What is it about?

Self-disclosure, the act of revealing personal information to others, is associated with benefits such as increased relationship satisfaction, decreased psychological distress, and self-empowerment for individuals with marginalized identities. This study investigates the self-disclosure experiences of adults who stutter through the analysis of participant interviews. Themes relating to self-disclosure experiences are described and supported by participant interview excerpts.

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Why is it important?

Self-disclosure has been judged to be a helpful strategy for adults who stutter because it is associated with positive listener perceptions. Few studies, however, have investigated the outcomes of self-disclosure from the perspective of the person who stutters. This study centers the perceptions of adults who stutter. Participants reported that self-disclosure reduced anxiety and improved focus during communication. Self-disclosure was also associated with psychosocial benefits such as self-empowerment and social connection. Additionally, participants emphasized the importance of personalized self-disclosure use, wherein the speaker creates an authentic, comfortable self-disclosure statement and identifies beneficial contexts of use through practice.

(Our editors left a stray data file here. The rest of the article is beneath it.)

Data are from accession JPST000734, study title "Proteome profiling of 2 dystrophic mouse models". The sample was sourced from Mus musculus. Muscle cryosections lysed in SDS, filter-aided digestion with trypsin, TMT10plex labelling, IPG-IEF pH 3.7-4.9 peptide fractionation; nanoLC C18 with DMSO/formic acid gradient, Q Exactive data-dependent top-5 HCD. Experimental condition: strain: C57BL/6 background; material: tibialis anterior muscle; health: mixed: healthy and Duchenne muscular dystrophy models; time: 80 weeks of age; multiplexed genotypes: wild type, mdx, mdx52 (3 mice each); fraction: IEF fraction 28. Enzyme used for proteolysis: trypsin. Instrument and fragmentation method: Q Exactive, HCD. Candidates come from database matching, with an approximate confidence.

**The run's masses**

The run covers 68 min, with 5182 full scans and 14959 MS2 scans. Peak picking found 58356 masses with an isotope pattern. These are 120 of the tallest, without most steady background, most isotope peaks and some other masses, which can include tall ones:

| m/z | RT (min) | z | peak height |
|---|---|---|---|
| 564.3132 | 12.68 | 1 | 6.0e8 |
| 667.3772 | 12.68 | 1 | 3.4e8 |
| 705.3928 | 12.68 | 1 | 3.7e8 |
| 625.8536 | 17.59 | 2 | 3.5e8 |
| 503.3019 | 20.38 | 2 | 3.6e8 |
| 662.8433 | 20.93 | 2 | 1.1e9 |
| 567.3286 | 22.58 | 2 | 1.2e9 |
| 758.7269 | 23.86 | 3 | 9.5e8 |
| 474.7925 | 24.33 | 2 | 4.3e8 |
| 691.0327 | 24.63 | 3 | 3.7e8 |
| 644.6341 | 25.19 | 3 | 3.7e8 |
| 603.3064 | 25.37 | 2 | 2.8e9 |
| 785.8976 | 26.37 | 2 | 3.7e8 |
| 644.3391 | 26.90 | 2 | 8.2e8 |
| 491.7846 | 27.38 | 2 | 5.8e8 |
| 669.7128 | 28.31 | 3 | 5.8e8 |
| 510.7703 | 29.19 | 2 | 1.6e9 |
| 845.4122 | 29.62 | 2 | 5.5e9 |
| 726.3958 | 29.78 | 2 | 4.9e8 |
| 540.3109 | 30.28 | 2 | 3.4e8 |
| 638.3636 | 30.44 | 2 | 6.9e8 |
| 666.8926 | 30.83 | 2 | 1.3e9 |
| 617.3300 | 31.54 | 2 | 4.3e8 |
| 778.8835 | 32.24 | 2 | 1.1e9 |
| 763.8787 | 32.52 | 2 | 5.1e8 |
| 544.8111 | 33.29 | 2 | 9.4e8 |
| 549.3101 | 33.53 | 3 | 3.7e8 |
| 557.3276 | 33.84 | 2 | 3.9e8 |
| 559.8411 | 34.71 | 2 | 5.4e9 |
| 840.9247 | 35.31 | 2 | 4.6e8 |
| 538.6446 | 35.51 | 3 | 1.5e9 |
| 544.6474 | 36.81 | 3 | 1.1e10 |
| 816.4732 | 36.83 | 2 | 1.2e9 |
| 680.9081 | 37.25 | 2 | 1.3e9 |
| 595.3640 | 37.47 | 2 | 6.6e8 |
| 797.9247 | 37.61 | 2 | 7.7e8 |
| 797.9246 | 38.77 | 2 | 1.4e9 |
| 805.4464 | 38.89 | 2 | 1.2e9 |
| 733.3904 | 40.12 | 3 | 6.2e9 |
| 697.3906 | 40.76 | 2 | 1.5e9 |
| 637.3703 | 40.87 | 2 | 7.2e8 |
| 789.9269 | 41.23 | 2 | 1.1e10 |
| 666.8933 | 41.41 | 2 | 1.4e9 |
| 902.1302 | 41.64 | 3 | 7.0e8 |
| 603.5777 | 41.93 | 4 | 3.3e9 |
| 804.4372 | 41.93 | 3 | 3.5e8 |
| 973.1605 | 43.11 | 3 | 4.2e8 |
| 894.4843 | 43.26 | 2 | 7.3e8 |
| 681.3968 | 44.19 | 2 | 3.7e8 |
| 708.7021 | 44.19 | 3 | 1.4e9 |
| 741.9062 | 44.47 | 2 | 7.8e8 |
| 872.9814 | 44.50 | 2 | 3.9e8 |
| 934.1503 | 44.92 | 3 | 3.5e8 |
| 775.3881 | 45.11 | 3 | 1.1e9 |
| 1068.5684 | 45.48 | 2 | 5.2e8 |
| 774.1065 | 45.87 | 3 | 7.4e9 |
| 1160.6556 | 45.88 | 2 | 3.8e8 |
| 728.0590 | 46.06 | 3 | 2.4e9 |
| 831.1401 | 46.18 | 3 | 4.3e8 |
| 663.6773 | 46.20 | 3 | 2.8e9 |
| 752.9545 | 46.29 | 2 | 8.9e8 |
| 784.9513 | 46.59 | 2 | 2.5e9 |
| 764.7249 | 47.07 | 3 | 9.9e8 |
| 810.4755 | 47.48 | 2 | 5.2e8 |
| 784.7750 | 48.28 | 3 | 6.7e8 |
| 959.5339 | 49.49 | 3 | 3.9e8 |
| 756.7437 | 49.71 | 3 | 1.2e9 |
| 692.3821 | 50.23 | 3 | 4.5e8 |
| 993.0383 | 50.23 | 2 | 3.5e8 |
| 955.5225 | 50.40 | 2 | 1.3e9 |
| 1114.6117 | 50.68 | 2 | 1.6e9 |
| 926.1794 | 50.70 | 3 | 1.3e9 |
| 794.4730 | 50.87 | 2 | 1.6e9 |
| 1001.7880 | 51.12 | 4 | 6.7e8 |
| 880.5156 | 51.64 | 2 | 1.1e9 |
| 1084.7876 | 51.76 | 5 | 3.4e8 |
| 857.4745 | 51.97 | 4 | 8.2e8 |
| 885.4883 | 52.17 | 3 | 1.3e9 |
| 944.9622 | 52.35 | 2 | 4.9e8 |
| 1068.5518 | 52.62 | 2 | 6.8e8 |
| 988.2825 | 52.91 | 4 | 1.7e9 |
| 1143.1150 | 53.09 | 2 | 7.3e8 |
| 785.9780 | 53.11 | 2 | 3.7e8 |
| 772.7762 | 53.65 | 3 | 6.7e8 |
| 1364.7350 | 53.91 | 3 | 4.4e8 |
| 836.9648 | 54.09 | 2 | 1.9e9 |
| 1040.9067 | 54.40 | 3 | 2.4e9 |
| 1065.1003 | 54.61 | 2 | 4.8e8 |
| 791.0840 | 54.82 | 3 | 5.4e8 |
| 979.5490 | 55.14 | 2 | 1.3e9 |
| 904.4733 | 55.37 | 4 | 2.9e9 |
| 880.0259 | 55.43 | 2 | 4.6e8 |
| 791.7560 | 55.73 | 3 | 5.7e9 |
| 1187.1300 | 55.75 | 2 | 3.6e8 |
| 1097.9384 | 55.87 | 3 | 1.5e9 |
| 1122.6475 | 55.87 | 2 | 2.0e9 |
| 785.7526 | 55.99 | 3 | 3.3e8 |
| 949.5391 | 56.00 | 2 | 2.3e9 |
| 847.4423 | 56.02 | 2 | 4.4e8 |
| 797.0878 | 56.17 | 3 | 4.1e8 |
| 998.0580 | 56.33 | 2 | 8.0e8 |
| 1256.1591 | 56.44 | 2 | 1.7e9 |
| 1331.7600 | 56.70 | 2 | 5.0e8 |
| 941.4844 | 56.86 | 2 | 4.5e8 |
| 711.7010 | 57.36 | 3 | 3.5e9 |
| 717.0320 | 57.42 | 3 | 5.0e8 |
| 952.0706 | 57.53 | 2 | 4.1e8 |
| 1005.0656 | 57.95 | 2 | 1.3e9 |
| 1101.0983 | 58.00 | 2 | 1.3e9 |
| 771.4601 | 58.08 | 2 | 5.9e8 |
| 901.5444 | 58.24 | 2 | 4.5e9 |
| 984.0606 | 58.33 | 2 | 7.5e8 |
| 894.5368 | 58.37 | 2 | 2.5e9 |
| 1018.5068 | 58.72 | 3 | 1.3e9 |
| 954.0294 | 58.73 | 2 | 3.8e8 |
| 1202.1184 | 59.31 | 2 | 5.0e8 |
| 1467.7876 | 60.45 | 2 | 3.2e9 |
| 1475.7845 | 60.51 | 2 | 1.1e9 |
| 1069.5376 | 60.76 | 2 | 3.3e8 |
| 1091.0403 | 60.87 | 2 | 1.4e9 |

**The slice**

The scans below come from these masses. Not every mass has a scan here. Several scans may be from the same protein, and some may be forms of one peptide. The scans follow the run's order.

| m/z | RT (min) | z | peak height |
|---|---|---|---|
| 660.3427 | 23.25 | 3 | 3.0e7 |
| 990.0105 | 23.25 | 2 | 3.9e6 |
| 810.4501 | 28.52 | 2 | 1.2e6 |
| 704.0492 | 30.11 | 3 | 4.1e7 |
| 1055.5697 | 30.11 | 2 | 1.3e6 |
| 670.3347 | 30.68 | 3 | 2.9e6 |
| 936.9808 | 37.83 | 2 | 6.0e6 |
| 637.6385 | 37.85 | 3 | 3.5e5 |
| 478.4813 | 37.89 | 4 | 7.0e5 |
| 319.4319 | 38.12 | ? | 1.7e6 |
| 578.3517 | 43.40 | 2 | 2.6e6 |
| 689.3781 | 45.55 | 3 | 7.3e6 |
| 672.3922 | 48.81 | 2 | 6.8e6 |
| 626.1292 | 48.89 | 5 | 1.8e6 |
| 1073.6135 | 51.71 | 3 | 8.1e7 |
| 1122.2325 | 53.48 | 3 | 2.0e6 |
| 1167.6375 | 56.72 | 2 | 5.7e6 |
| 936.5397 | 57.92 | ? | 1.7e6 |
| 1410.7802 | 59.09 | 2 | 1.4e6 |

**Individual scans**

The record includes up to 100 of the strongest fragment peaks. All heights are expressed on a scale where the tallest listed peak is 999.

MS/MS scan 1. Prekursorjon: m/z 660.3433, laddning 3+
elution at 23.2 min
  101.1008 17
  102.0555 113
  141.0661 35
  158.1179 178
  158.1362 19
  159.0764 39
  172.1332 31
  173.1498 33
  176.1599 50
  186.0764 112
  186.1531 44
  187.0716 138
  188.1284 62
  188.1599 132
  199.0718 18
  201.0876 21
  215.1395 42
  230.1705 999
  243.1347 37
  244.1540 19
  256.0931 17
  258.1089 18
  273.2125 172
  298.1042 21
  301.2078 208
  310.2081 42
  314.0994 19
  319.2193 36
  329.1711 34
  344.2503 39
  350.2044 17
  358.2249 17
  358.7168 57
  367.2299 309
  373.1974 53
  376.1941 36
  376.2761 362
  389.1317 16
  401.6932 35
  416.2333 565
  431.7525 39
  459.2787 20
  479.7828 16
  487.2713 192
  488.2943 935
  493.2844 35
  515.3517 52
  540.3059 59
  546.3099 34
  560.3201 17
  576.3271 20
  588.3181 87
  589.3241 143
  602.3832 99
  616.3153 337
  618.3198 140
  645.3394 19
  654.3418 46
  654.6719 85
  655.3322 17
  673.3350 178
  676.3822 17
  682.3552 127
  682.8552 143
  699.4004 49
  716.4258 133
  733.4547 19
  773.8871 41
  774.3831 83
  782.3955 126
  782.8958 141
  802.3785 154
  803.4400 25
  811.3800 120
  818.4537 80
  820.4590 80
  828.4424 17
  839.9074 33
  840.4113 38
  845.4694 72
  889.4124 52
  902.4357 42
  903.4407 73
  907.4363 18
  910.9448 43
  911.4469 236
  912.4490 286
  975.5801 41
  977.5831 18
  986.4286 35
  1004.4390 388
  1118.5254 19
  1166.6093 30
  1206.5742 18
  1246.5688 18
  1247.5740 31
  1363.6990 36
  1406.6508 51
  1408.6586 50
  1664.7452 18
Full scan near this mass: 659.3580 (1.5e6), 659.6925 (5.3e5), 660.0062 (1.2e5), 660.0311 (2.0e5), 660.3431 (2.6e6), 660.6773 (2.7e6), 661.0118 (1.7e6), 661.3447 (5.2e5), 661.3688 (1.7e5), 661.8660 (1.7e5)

Through this research, we seek to amplify the voices of adults who stutter and promote clinical strategies associated with self-empowerment and communicative effectiveness, rather than strategies that aim to minimize or conceal stuttering.

Megan Young
University of Texas at Austin

Read the Original

This page is a summary of: Self-Disclosure Experiences of Adults Who Stutter: An Interpretative Phenomenological Analysis, American Journal of Speech-Language Pathology, September 2022, American Speech-Language-Hearing Association (ASHA),
DOI: 10.1044/2022_ajslp-22-00048.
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